Born of Africa.

Spirited Roots. Millenia of Culture.

In Conakry, Guinea, when the kids had a break from classes to buy lunch from nearby street vendors, the food varied, but the drink was always the same. The ginjan, or ginger juice, came in a long, thin, plastic bag. You’d bite off one corner and suck the liquid through the ripped hole.


Coming to America.

Facing Challenge. Finding Opportunity.

From bustling African markets to hurried North American crosswalks, the teenage arrival of brothers Mohammed and Rahim Diallo was rife with challenge but filled with opportunity. Despite being apart from each other in the United States and having a few run-ins with immigration — leading up to bouts of detention — the brothers nonetheless persevered. 

While at Michigan State, Rahim studied and graduated with an Engineering Degree, later finishing  a post-graduate program in Germany. Moving back to the US, he started working in hospitality in New York.  At the same time, Mohammed dedicated himself to business and administration, completing his Bachelor's at NYU.

After their long initial separation in the States, the brothers eventually reunited in New York City and decided to start work on something new — an African Ginger Drink.

Their perseverance and thirst for achievement resulted in a classic pursuit-of-happiness-immigrant story — shifting continents, playing chameleon, trying to make it, and then finding a way to.


Bright Lights, Big City.

If you don’t see it, create it.

Missing a taste of home and seeing an opportunity in the African Diaspora market, the brothers began development of a ginger drink in late 2014. With just $200 — enough to buy ginger, pineapple, and lemons — Ginjan was born.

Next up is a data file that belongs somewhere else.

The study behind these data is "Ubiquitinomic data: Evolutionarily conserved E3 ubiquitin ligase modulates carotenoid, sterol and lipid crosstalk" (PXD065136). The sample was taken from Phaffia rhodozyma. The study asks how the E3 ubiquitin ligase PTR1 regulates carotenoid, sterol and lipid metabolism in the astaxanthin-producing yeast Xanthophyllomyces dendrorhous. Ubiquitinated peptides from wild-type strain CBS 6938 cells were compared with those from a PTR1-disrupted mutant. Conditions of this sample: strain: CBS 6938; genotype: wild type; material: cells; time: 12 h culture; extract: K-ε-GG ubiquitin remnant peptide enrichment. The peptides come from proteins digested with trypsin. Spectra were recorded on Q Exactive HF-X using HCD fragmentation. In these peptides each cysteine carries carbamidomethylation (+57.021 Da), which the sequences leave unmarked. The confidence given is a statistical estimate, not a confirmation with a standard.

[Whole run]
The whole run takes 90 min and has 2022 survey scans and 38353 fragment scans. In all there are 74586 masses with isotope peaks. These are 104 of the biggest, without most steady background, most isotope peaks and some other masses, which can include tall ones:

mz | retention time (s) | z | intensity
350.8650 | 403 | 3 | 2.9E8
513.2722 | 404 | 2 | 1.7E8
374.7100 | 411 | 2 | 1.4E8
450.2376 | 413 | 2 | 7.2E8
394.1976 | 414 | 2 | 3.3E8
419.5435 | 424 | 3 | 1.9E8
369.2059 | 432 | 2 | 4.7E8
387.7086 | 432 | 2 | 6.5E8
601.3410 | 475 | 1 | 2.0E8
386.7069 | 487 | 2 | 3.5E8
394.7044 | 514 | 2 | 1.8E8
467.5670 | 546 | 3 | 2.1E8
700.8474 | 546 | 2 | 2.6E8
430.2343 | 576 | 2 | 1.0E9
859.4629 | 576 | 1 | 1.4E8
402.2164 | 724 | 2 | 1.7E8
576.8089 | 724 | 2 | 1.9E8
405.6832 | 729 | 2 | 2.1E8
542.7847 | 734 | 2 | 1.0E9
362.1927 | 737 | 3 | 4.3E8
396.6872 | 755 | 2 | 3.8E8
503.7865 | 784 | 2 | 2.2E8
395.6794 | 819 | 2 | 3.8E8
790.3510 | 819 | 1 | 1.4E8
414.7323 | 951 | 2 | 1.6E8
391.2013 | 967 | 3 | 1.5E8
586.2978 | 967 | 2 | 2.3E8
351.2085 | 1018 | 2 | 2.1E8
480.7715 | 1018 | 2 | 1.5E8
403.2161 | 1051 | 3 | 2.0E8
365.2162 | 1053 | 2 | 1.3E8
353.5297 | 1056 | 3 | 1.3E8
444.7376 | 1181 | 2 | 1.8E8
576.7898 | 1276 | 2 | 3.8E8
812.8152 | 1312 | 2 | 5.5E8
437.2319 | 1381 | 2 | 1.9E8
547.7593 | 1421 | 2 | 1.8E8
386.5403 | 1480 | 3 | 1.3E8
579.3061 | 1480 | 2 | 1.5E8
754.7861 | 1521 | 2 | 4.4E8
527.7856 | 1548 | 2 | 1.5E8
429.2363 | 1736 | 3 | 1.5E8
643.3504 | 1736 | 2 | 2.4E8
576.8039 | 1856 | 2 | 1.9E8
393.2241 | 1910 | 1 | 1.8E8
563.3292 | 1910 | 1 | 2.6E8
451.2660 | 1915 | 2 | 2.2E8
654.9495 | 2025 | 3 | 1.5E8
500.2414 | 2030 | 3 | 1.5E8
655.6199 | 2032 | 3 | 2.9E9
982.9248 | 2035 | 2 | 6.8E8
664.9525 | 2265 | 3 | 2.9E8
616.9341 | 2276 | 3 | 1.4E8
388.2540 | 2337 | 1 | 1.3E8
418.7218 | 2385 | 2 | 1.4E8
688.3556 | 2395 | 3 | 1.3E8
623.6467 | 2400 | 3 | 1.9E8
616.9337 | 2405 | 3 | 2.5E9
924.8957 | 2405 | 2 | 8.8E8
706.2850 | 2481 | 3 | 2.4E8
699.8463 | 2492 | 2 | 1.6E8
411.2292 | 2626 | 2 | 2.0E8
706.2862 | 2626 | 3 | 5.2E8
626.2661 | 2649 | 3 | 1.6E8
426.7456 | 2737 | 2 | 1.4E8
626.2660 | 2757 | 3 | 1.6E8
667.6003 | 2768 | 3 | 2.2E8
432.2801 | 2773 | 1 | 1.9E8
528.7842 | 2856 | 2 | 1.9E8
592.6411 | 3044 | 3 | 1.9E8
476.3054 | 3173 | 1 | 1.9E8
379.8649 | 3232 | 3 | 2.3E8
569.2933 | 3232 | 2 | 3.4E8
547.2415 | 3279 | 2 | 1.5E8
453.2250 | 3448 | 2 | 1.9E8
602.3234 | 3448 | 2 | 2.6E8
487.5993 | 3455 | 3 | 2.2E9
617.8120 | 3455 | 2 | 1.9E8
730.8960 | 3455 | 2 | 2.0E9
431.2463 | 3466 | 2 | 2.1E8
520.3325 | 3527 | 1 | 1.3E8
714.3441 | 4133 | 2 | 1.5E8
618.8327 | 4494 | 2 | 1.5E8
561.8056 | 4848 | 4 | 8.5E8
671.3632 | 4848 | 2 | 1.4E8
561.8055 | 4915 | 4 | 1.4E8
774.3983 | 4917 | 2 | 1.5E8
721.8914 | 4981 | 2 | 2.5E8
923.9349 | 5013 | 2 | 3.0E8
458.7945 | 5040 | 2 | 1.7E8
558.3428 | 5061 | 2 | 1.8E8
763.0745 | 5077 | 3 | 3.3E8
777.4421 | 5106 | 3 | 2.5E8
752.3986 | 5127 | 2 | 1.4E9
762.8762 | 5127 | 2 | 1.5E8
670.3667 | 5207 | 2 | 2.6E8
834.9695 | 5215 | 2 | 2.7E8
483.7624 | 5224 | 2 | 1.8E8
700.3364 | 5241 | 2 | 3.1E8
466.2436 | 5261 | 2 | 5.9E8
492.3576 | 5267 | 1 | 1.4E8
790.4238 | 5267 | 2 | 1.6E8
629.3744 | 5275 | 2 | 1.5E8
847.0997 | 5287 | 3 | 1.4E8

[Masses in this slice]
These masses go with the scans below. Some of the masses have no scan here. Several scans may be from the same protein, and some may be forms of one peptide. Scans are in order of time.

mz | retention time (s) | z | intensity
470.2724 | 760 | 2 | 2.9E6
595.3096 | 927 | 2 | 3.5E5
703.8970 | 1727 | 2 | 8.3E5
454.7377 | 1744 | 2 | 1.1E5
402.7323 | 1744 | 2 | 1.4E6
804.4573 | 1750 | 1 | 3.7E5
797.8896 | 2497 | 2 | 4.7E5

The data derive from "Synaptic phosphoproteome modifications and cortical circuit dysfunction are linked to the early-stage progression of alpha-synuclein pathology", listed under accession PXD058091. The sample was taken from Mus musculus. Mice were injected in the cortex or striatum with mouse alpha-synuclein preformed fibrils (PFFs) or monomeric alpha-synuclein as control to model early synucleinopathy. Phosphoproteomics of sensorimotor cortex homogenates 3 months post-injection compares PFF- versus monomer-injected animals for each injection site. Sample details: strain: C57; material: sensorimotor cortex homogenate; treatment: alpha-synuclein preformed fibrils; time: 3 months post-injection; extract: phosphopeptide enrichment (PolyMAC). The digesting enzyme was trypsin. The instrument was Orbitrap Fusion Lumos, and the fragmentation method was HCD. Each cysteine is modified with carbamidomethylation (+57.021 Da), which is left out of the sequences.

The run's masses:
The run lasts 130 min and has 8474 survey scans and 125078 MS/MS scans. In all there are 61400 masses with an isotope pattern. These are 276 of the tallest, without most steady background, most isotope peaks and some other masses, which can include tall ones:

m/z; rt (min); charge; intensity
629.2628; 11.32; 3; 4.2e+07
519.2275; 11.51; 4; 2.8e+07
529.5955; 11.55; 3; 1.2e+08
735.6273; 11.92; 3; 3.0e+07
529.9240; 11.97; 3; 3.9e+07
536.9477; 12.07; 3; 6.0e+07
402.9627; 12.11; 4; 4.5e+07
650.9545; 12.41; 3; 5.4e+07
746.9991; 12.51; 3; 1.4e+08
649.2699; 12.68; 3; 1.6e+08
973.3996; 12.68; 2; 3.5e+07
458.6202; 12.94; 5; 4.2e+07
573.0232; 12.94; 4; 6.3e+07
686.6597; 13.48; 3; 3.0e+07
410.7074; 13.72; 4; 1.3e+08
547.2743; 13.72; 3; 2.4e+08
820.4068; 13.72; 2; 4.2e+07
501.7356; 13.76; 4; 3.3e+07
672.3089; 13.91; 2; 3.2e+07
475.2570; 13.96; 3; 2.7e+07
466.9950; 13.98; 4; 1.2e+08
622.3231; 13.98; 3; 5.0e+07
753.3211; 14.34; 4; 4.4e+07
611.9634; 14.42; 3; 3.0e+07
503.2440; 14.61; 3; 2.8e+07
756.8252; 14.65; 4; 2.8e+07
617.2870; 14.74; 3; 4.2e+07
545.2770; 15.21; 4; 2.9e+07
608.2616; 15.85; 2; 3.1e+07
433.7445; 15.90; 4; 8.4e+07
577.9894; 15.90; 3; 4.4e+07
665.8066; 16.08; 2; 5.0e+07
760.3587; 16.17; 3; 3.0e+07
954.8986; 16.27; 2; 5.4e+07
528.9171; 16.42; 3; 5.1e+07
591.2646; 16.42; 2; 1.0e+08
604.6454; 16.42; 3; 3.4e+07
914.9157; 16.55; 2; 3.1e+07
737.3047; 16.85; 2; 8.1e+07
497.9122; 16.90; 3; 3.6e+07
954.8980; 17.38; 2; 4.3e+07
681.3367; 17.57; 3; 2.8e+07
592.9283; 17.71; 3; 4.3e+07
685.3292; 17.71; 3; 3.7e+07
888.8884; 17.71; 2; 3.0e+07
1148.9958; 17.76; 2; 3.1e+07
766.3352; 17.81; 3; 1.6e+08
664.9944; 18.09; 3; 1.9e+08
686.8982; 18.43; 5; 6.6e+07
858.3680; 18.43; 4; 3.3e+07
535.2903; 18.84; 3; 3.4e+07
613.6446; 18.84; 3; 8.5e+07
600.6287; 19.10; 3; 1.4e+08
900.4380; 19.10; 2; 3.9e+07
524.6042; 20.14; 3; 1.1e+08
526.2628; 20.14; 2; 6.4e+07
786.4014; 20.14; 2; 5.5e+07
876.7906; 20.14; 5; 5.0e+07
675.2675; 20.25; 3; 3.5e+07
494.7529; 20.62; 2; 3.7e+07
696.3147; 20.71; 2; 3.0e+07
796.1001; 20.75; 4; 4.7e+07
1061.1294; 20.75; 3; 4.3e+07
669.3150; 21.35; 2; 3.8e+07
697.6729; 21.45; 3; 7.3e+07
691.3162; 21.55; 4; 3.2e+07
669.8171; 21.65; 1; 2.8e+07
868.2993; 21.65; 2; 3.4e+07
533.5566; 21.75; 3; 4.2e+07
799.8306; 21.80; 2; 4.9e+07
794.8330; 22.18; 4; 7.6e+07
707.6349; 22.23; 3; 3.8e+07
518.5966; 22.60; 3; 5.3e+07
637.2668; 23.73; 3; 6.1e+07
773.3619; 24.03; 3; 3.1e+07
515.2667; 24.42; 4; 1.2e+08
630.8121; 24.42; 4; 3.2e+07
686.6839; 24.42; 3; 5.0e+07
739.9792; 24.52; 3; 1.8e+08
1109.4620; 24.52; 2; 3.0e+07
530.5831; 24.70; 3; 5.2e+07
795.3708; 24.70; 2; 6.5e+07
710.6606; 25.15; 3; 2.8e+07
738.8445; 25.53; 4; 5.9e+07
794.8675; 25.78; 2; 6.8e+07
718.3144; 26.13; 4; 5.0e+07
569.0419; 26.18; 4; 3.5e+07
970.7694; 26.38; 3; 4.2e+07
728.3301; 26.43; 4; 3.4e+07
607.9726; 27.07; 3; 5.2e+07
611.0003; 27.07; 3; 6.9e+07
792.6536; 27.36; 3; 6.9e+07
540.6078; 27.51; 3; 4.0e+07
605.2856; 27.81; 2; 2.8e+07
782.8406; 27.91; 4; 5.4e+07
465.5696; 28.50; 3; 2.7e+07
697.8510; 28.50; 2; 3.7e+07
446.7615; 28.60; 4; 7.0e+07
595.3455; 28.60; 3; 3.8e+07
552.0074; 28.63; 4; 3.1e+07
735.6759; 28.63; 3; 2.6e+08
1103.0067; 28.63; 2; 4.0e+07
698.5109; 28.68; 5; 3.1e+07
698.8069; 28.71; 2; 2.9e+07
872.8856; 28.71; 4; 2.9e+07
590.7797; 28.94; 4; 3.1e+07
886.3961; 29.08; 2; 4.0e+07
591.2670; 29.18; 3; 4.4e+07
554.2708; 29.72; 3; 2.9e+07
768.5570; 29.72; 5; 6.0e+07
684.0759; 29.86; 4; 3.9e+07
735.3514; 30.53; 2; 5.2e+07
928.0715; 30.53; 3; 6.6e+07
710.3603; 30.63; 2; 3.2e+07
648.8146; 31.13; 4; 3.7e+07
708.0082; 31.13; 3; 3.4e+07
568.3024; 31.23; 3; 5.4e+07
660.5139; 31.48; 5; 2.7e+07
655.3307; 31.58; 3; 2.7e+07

After some testing with friends and acquaintances, no time was wasted, and in 2015, the brothers debuted their version of the classic West African juice at a street fair in Harlem.

Soon after, Ginjan launched online, and in 2016, the brand launched in Whole Foods Markets in New York City after securing a distribution partnership with RainForest. And then FreshDirect, Union Market, Mom's Organic & Amazon as well as premium organic grocers in the Northeast began stocking Ginjan on their shelves.

The same year, Ginjan won out over more than 30,000 entries from across the United States, taking the Grand Prize in the well-publicized FedEx Small Business Grant Contest. Their partnership with FedEx persists to this day.

Ginjan launches online store


Joins Whole Foods Market


Showcases at James Beard Awards in Chicago


GinjanCafé opens in Harlem


GinjanCafé opens in Brooklyn

...and beyond

Made in New York.

A Home for an African Experience.

Ginjan began as a humble undertaking of targeting African Diaspora appetites, but soon curry favor with a much wider audience.

Ginjan has been featured in Bon Appetit, Food & Wine, The New York Times, as well as the NPR How I Built This podcast with Guy Raz and the Wendy Williams Show — who also became an initial investor.

In 2018, the brothers started working on a lifelong dream of a retail location for Ginjan, and in 2019 they opened The Ginjan Café in the historic Corn Exchange Building in Harlem.

In 2020, Covid-19 hit most businesses hard, and New York City experienced the largest spike in cases, infection rates and deaths. Business ground to a halt — but Ginjan survived and experienced a surge in online sales during this period.

After weathering the storm — and as café sales have started rebounding — the brothers opened their second location in Brooklyn, NY in January 2023.  Also in 2023, Howard Schultz — founder of Starbucks — invested in the brand and made a commitment of support to the Ginjan brothers.

World, meet Africa. Again.

Ginjan is bringing African Flavors to the World.